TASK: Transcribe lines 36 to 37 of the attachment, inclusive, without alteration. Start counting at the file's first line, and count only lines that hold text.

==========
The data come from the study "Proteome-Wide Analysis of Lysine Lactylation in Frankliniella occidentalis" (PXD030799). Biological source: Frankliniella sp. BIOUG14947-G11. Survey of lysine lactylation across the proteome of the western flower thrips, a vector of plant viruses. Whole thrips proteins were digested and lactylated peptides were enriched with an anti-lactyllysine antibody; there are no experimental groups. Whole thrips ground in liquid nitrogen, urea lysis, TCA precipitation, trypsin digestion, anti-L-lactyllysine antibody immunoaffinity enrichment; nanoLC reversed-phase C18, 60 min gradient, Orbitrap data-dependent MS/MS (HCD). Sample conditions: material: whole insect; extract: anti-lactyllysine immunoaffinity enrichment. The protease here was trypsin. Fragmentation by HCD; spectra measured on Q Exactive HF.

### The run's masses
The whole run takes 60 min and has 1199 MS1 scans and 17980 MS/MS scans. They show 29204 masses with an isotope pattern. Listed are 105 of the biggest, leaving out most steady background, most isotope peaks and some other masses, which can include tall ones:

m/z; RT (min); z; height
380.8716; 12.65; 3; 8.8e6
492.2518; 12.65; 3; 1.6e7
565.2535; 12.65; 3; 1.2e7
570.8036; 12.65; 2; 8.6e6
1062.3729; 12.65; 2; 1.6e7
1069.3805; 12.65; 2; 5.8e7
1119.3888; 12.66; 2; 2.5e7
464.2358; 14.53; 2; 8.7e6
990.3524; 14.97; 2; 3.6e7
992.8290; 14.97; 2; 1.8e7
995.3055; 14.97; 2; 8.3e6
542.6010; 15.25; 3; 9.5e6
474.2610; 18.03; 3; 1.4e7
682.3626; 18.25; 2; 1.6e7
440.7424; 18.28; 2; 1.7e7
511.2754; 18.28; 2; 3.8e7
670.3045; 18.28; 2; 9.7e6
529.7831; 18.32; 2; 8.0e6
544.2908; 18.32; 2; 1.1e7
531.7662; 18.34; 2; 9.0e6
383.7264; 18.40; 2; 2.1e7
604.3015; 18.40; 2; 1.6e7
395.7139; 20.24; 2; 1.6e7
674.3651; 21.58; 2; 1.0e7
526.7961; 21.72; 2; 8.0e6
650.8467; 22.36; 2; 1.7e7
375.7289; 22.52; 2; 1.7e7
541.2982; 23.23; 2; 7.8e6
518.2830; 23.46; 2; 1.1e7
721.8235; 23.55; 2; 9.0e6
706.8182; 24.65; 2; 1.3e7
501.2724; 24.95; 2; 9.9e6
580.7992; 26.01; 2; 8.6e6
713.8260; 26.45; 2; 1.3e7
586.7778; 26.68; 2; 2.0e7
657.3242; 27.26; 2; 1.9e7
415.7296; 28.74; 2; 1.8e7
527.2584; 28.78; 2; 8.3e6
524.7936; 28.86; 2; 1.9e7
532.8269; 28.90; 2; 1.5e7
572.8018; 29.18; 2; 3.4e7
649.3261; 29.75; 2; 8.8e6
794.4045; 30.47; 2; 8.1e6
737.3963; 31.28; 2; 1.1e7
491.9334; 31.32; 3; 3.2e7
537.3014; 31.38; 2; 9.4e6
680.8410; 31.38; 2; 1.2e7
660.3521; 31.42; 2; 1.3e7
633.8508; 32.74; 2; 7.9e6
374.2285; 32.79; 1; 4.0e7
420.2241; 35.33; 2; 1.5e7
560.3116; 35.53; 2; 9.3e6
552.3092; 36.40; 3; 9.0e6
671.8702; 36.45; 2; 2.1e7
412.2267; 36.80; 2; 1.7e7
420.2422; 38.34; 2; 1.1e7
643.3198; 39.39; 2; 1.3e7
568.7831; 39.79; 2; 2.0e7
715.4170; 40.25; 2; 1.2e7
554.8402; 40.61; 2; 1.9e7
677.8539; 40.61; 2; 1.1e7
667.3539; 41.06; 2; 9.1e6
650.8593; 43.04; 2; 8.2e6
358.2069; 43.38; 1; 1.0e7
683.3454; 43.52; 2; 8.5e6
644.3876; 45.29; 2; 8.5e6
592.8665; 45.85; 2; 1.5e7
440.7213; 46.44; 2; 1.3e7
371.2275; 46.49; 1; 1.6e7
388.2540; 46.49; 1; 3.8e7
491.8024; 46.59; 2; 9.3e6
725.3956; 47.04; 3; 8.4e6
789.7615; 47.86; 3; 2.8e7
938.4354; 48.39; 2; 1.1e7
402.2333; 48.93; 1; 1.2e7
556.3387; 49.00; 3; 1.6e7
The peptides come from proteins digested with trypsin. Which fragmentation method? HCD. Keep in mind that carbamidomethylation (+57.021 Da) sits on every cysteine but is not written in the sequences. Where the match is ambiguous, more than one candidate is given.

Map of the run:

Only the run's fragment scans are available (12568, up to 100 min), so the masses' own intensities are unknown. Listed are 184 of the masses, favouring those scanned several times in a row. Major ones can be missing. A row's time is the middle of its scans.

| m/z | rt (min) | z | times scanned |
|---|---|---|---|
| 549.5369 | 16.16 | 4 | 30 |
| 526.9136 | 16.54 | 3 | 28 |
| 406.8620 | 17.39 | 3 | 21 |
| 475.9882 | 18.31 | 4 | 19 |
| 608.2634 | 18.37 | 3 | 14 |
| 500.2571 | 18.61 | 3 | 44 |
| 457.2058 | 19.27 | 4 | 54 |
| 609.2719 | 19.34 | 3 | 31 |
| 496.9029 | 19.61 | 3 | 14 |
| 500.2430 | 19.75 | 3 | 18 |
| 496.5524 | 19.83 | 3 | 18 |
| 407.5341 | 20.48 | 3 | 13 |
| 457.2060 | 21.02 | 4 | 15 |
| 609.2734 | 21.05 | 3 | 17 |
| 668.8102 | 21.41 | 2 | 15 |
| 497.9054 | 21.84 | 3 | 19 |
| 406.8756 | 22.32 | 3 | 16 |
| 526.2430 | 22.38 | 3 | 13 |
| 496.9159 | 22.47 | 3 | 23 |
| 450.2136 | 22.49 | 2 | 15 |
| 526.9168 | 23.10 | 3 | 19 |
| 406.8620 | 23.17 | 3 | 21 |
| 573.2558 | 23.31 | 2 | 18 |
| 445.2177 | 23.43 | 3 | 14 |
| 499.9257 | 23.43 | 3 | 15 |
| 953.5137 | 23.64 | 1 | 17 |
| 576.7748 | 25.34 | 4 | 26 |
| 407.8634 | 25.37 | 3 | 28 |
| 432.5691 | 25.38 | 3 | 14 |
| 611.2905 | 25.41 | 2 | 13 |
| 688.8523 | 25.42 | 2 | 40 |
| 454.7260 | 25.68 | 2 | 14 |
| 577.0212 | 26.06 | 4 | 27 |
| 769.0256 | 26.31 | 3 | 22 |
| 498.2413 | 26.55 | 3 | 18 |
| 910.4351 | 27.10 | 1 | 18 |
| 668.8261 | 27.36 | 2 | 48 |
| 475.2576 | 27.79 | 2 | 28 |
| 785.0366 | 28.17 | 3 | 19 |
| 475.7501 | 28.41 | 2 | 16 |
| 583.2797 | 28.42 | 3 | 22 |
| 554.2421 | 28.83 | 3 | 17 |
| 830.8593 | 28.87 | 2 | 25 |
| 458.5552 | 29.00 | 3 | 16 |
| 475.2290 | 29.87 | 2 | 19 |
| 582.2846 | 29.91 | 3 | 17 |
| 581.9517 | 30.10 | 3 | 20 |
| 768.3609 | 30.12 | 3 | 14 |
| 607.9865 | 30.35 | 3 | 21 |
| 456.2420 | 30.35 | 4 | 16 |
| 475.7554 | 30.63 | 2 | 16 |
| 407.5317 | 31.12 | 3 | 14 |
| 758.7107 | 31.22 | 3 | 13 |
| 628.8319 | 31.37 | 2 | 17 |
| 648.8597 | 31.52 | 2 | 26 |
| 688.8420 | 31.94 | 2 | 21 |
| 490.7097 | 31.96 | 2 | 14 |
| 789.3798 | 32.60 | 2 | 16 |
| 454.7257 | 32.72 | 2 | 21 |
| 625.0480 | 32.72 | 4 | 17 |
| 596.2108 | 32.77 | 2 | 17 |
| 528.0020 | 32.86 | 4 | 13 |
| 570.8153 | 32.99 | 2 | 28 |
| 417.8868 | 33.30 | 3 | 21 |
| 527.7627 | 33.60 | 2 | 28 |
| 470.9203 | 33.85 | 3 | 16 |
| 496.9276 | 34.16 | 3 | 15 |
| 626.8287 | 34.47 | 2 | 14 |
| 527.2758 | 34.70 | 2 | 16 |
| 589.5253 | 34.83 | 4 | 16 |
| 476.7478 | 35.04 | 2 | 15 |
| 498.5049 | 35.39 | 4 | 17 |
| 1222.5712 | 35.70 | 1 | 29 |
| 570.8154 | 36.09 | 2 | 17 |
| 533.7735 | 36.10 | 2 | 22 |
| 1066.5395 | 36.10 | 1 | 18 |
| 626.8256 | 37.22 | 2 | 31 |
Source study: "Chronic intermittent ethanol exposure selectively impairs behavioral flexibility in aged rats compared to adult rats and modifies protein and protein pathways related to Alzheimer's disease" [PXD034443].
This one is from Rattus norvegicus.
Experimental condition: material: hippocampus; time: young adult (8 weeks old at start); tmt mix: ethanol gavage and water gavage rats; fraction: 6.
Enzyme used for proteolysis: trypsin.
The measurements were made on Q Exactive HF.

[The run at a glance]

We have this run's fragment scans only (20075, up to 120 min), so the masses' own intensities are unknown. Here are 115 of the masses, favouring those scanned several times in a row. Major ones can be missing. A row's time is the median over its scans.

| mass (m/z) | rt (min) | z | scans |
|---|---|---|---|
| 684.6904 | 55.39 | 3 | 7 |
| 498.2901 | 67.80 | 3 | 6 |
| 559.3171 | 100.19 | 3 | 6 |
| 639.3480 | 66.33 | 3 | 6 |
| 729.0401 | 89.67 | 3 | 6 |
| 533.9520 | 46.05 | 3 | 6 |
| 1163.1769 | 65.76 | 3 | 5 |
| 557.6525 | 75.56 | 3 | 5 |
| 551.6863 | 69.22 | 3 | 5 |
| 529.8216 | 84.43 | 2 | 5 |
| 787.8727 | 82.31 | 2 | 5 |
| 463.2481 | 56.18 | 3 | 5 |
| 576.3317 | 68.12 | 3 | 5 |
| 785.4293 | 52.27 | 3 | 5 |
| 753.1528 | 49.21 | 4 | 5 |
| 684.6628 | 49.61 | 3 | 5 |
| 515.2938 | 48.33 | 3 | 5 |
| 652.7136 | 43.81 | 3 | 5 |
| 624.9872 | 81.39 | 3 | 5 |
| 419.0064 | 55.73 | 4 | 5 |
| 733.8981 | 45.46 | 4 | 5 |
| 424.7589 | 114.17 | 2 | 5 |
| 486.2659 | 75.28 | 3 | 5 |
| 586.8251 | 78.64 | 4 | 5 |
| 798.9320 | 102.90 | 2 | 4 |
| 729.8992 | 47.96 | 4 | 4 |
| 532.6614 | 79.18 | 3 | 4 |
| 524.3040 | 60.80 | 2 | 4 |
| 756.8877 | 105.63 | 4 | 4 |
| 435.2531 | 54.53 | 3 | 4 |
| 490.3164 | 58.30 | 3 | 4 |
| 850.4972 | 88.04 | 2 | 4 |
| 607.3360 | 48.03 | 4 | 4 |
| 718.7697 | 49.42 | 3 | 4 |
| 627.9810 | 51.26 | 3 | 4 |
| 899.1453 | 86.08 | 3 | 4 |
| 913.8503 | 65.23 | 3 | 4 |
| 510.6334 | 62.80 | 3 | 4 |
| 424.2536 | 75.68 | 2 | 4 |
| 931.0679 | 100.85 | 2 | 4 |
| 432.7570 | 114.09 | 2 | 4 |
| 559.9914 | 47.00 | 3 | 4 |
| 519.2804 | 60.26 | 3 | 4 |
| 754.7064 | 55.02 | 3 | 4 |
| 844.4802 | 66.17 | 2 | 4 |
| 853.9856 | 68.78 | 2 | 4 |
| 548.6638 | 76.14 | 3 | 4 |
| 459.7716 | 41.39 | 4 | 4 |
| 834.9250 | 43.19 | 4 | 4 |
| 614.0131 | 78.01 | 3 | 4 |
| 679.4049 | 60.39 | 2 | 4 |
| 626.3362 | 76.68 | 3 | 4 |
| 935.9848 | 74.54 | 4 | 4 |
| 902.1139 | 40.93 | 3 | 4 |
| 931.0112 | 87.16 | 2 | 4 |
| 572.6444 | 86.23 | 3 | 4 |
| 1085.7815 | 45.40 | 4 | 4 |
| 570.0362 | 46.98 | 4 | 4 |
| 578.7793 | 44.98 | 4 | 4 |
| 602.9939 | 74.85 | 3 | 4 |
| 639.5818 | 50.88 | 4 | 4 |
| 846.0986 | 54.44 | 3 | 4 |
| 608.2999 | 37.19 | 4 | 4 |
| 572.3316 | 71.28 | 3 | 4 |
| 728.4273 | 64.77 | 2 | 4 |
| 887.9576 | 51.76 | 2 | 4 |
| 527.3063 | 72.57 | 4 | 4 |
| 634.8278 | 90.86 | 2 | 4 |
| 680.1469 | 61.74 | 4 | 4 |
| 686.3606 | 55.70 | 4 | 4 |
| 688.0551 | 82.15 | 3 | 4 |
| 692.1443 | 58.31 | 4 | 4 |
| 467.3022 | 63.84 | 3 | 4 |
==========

501.2724; 24.95; 2; 9.9e6
580.7992; 26.01; 2; 8.6e6